1 - Tim Hudson (injured, to be replaced by Teheran and/or Delgado)
2 - Tommy Hanson
3 - Brandon Beachy
4 - Mike Minor
5 - Jair Jurrjens
Depth is the word. The best pitcher on the staff in 2011 was Tim Hudson, and I'd expect that to continue in 2012 once he is back from his surgery (probably early May). Hudson has exceeded 215 innings with great ERAs (2.83 then 3.22) the past two seasons, has a tremendous resume, and should be penciled into the #1 slot when healthy. After that, there is depth... and question marks. Tommy Hanson has an unbelievable combination of stuff, pedigree, and even major league numbers. He has a career 3.28 ERA in 77 starts (460 innings) with a K-rate of nearly 9 and great peripherals. That said, he's been quite streaky at times, and he's coming off a fairly serious shoulder injury that anyone watching his delivery had always feared. If he's healthy and right, he's an ace, but if not, there could be issues. Mike Minor and Brandon Beachy surfaced last year to different results. Beachy was fantastic in 25 starts after beating Minor out in Spring last year and he put up a 3.68 ERA with a K-rate over 10 (absurd) and a 1.21 WHIP. I think he profiles as a high-end starter and there's no reason to think he'll regress this year with increased role. The only complaint with Beachy was his inability to go deep into games, but that's partially on the manager IMO, and I'd be surprised if it wasn't addressed in year two. Minor struggled a bit at times, finishing with a 4.14 ERA and a putrid 1.49 WHIP. His inability to go deep into games was more a product of bad control (3.3 walks per 9), but he did post a nice K-rate, and his peripheral numbers show some unlucky tendencies to his stats from 2011. Oh, and then there's Jair Jurrjens. In full disclosure, I think I'm the lowest on Jurrjens of any Braves "fans" I know, but I don't trust him. Yes, he was absolutely tremendous in the 1st half last year with a 1.87 ERA, but the peripherals show that was wildly lucky, and his ERA jumped to 5.88 post-break. I don't think either one of those is his profile, but his inability to miss bats (6 strikeouts per 9) contributes to his inconsistency. His FIP (fielding-independent pitching) was almost a full run higher than his ERA last year, and that shows it's likely unsustainable. With all things equal, I'd expect an ERA in the high 3's and that's perfectly fine for a mid-rotation guy. Give me that and I'll run with it. The battle for the 5-spot in Hudson's absence is between Julio Teheran and Randall Delgado and it's a fairly simple one. Teheran is the uber-prospect of the two but has struggled more in spring (including an outing where he surrended 6 homers in one start) and Delgado is likely more "ready" to pitch immediately. I'd like to see Teheran get the nod for the long-term but with no margin for error, I'd be surprised if it wasn't Delgado to be honest.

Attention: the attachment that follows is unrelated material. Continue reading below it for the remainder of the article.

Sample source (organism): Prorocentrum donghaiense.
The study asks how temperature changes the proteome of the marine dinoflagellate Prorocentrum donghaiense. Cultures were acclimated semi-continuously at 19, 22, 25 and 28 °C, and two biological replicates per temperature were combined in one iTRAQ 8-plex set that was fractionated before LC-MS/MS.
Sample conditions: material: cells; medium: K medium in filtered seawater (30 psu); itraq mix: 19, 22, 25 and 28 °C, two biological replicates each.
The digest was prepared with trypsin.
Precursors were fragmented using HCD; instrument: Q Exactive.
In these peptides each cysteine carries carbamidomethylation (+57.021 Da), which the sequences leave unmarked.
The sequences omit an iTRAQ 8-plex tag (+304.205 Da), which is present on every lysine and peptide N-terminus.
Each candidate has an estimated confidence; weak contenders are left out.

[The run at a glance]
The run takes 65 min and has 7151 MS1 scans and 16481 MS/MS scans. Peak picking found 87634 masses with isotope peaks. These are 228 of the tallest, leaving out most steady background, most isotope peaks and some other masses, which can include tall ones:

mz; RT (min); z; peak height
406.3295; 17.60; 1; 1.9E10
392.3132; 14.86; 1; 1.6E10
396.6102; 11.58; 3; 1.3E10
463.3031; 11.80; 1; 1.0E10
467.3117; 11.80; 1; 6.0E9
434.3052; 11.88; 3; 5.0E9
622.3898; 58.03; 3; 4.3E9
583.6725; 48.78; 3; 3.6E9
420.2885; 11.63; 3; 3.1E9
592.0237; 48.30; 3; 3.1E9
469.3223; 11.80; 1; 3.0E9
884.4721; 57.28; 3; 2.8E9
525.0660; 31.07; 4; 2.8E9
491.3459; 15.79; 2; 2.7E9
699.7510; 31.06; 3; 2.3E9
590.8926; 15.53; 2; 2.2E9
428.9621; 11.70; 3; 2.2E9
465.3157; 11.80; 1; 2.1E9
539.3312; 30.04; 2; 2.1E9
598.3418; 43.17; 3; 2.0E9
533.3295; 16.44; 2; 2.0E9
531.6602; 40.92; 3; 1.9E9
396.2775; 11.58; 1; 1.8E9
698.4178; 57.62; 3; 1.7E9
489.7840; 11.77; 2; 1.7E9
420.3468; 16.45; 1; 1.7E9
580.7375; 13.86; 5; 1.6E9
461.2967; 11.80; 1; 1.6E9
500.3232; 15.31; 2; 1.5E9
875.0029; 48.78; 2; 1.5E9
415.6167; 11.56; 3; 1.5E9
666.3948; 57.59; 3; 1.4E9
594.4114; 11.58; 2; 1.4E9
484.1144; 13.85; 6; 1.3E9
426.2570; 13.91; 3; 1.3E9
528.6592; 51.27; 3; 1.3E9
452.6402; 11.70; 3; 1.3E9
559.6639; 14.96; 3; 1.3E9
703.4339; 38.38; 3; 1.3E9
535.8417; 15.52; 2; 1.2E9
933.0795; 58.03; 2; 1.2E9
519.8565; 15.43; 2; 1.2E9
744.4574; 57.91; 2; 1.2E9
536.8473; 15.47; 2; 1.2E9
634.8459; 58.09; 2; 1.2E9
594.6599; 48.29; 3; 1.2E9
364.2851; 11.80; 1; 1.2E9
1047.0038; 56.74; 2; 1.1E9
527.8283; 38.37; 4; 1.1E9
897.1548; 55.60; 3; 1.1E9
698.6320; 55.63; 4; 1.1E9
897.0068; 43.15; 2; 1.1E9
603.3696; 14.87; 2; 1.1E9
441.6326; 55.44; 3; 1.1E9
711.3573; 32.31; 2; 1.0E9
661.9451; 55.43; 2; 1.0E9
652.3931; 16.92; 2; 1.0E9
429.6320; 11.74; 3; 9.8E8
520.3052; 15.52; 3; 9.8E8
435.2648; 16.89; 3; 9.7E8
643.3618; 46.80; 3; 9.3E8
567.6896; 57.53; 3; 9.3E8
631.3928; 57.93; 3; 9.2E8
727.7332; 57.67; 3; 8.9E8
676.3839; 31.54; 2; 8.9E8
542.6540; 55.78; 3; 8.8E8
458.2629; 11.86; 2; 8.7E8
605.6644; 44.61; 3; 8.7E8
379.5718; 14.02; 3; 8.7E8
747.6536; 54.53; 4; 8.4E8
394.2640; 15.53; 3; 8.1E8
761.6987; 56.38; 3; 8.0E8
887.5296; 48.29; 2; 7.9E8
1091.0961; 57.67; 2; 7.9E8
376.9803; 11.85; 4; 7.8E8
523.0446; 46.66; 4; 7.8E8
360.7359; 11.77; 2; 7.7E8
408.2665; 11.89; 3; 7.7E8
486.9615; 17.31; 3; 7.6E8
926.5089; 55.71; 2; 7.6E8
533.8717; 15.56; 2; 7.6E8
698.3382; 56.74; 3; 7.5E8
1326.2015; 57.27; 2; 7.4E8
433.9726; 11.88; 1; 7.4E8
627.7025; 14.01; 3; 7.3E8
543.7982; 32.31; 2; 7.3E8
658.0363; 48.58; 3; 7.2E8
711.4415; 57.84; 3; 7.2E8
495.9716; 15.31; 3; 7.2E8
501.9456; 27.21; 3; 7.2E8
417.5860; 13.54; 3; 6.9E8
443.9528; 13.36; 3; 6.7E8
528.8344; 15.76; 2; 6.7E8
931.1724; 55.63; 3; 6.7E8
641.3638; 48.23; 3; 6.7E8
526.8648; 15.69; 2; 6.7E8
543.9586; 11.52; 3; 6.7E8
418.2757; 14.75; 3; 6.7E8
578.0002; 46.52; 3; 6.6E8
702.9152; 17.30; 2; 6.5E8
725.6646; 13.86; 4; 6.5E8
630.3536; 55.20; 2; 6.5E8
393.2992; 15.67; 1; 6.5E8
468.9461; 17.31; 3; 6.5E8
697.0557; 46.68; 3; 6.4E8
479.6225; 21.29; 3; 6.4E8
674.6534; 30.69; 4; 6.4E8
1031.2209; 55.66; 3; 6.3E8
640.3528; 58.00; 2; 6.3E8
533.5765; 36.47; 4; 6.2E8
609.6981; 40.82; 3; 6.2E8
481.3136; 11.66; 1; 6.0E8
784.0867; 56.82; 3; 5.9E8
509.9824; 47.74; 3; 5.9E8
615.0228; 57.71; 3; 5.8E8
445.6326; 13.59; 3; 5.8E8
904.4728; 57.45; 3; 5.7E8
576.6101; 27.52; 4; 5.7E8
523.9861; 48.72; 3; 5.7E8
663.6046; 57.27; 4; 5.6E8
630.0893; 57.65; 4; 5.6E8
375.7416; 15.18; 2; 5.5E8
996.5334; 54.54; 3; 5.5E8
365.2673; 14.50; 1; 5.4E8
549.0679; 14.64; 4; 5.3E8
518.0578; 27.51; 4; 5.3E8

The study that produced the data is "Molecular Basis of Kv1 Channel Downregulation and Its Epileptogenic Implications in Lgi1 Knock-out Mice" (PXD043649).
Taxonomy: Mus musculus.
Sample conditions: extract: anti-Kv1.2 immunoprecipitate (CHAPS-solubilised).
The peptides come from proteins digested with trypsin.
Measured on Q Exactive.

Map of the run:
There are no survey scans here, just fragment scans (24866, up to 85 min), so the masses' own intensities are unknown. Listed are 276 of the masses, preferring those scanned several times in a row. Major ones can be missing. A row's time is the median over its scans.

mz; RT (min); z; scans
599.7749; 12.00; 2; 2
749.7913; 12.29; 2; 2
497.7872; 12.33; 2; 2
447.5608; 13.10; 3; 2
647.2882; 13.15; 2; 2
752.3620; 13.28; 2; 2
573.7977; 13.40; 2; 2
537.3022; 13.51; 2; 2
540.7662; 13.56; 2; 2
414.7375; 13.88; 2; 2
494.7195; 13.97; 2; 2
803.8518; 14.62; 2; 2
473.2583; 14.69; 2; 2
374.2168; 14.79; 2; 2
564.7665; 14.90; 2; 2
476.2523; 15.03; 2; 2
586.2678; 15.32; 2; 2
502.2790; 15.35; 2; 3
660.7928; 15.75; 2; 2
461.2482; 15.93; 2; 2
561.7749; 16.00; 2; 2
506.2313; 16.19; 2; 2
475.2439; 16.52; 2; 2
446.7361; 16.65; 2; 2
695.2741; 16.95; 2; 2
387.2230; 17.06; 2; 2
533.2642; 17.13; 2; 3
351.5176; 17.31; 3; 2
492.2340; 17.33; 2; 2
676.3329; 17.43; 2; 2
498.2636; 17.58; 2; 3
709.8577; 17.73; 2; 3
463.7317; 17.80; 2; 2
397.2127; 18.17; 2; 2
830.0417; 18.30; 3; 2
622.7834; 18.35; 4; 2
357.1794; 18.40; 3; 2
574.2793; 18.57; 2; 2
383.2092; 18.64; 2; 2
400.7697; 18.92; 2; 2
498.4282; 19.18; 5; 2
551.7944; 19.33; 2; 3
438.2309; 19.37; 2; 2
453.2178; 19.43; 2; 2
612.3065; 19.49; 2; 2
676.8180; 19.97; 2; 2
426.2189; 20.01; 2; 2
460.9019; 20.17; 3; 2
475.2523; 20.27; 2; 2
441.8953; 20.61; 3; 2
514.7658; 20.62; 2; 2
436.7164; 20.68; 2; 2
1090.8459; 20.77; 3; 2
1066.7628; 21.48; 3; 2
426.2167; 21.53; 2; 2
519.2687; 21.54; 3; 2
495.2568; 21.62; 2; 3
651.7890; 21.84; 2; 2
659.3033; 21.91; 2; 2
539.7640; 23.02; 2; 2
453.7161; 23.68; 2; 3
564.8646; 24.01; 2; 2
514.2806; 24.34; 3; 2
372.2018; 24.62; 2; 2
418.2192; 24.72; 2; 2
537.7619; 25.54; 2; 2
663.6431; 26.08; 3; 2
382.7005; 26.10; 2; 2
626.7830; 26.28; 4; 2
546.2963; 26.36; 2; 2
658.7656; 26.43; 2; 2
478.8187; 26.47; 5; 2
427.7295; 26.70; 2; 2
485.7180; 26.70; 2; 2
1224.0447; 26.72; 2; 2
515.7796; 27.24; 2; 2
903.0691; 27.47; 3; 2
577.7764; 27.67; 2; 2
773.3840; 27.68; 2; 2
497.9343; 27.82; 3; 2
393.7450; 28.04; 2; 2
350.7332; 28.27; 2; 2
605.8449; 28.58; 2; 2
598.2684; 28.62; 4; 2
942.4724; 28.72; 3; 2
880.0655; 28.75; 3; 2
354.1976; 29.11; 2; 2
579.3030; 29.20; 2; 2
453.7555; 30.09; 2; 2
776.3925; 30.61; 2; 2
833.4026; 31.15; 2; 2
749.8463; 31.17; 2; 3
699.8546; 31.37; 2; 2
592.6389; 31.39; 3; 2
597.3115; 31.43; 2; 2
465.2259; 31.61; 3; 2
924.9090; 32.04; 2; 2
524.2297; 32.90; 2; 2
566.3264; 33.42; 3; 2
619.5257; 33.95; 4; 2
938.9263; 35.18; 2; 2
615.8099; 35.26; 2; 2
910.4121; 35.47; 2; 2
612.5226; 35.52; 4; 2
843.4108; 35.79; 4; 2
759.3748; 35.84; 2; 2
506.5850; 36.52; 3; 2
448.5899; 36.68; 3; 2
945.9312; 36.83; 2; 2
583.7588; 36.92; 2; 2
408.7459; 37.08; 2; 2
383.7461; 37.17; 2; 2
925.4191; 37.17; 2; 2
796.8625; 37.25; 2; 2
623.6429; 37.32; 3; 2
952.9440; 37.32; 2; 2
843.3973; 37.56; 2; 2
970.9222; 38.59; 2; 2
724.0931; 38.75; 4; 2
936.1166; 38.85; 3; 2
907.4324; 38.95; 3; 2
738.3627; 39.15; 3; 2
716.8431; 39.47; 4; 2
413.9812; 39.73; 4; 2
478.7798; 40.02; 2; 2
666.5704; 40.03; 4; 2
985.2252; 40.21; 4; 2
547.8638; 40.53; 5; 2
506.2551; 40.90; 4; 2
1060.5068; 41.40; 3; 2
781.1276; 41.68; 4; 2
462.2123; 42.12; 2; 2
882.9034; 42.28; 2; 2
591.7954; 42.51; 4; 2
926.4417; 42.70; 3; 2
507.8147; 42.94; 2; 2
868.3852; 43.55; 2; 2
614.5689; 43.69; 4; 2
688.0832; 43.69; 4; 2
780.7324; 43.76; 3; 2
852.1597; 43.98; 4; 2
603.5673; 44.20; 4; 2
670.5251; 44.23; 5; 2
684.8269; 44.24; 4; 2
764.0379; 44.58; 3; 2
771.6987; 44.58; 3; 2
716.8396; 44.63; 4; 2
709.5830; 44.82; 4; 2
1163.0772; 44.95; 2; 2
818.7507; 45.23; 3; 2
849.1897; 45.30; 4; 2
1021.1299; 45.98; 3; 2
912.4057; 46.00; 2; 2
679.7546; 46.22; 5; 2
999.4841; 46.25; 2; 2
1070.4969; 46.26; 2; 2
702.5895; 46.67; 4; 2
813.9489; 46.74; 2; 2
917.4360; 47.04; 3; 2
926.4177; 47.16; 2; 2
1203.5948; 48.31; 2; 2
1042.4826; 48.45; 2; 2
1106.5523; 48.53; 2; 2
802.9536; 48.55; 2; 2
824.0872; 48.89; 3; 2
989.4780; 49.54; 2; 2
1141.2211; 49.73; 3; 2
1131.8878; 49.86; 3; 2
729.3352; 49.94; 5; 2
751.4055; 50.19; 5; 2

Craig Kimbrel anchors the back-end of the bullpen coming off one of the most dominant closer seasons in recent memory. His 14.8 strikeouts per 9 is legendary, but he followed it up with a 2.10 ERA, 1.03 WHIP, and a 4-to-1 strikeout to walk rate after failing with his control the prior year. I'd project him as a top-3 closer in baseball if Fredi doesn't throw his arm out by July. Jonny Venters was the best set-up man in baseball last year as well, throwing an absurd 88 innings of 1.84 ERA, 1.09 WHIP and 10 strikeouts per nine, and when you add in Eric O'Flaherty's 73 innings of sub-1.00 ERA (sub 1!), it was the best trio in the majors. The workload concerns are real with how often Fredi puts them in low-leverage situations and/or gets them up for additional warm-up sessions, so it's difficult to pencil in similar numbers, especially in the case of O'Flaherty whose peripherals don't show that these levels are sustainable. That being said, this is an elite back-end of the bullpen barring disaster. After that, the set-up crew took a hit with the Tommy John surgery for expected 6th-7th inning guy Arodys Vizcaino, but the Cristhian Martinez/Kris Medlen duo seems ready for action (with Medlen being a lefty "specialist" as a righty due to his change-up). The Braves will also rely on Anthony Varvaro and Cory Gearrin to get outs, but with the disaster that was Proctor (and Linebrink at times) last year, anything will be an upgrade barring a complete blow-up. One of the best units in the major leagues.
90-72, 2nd in NL East, #1 Wild Card Spot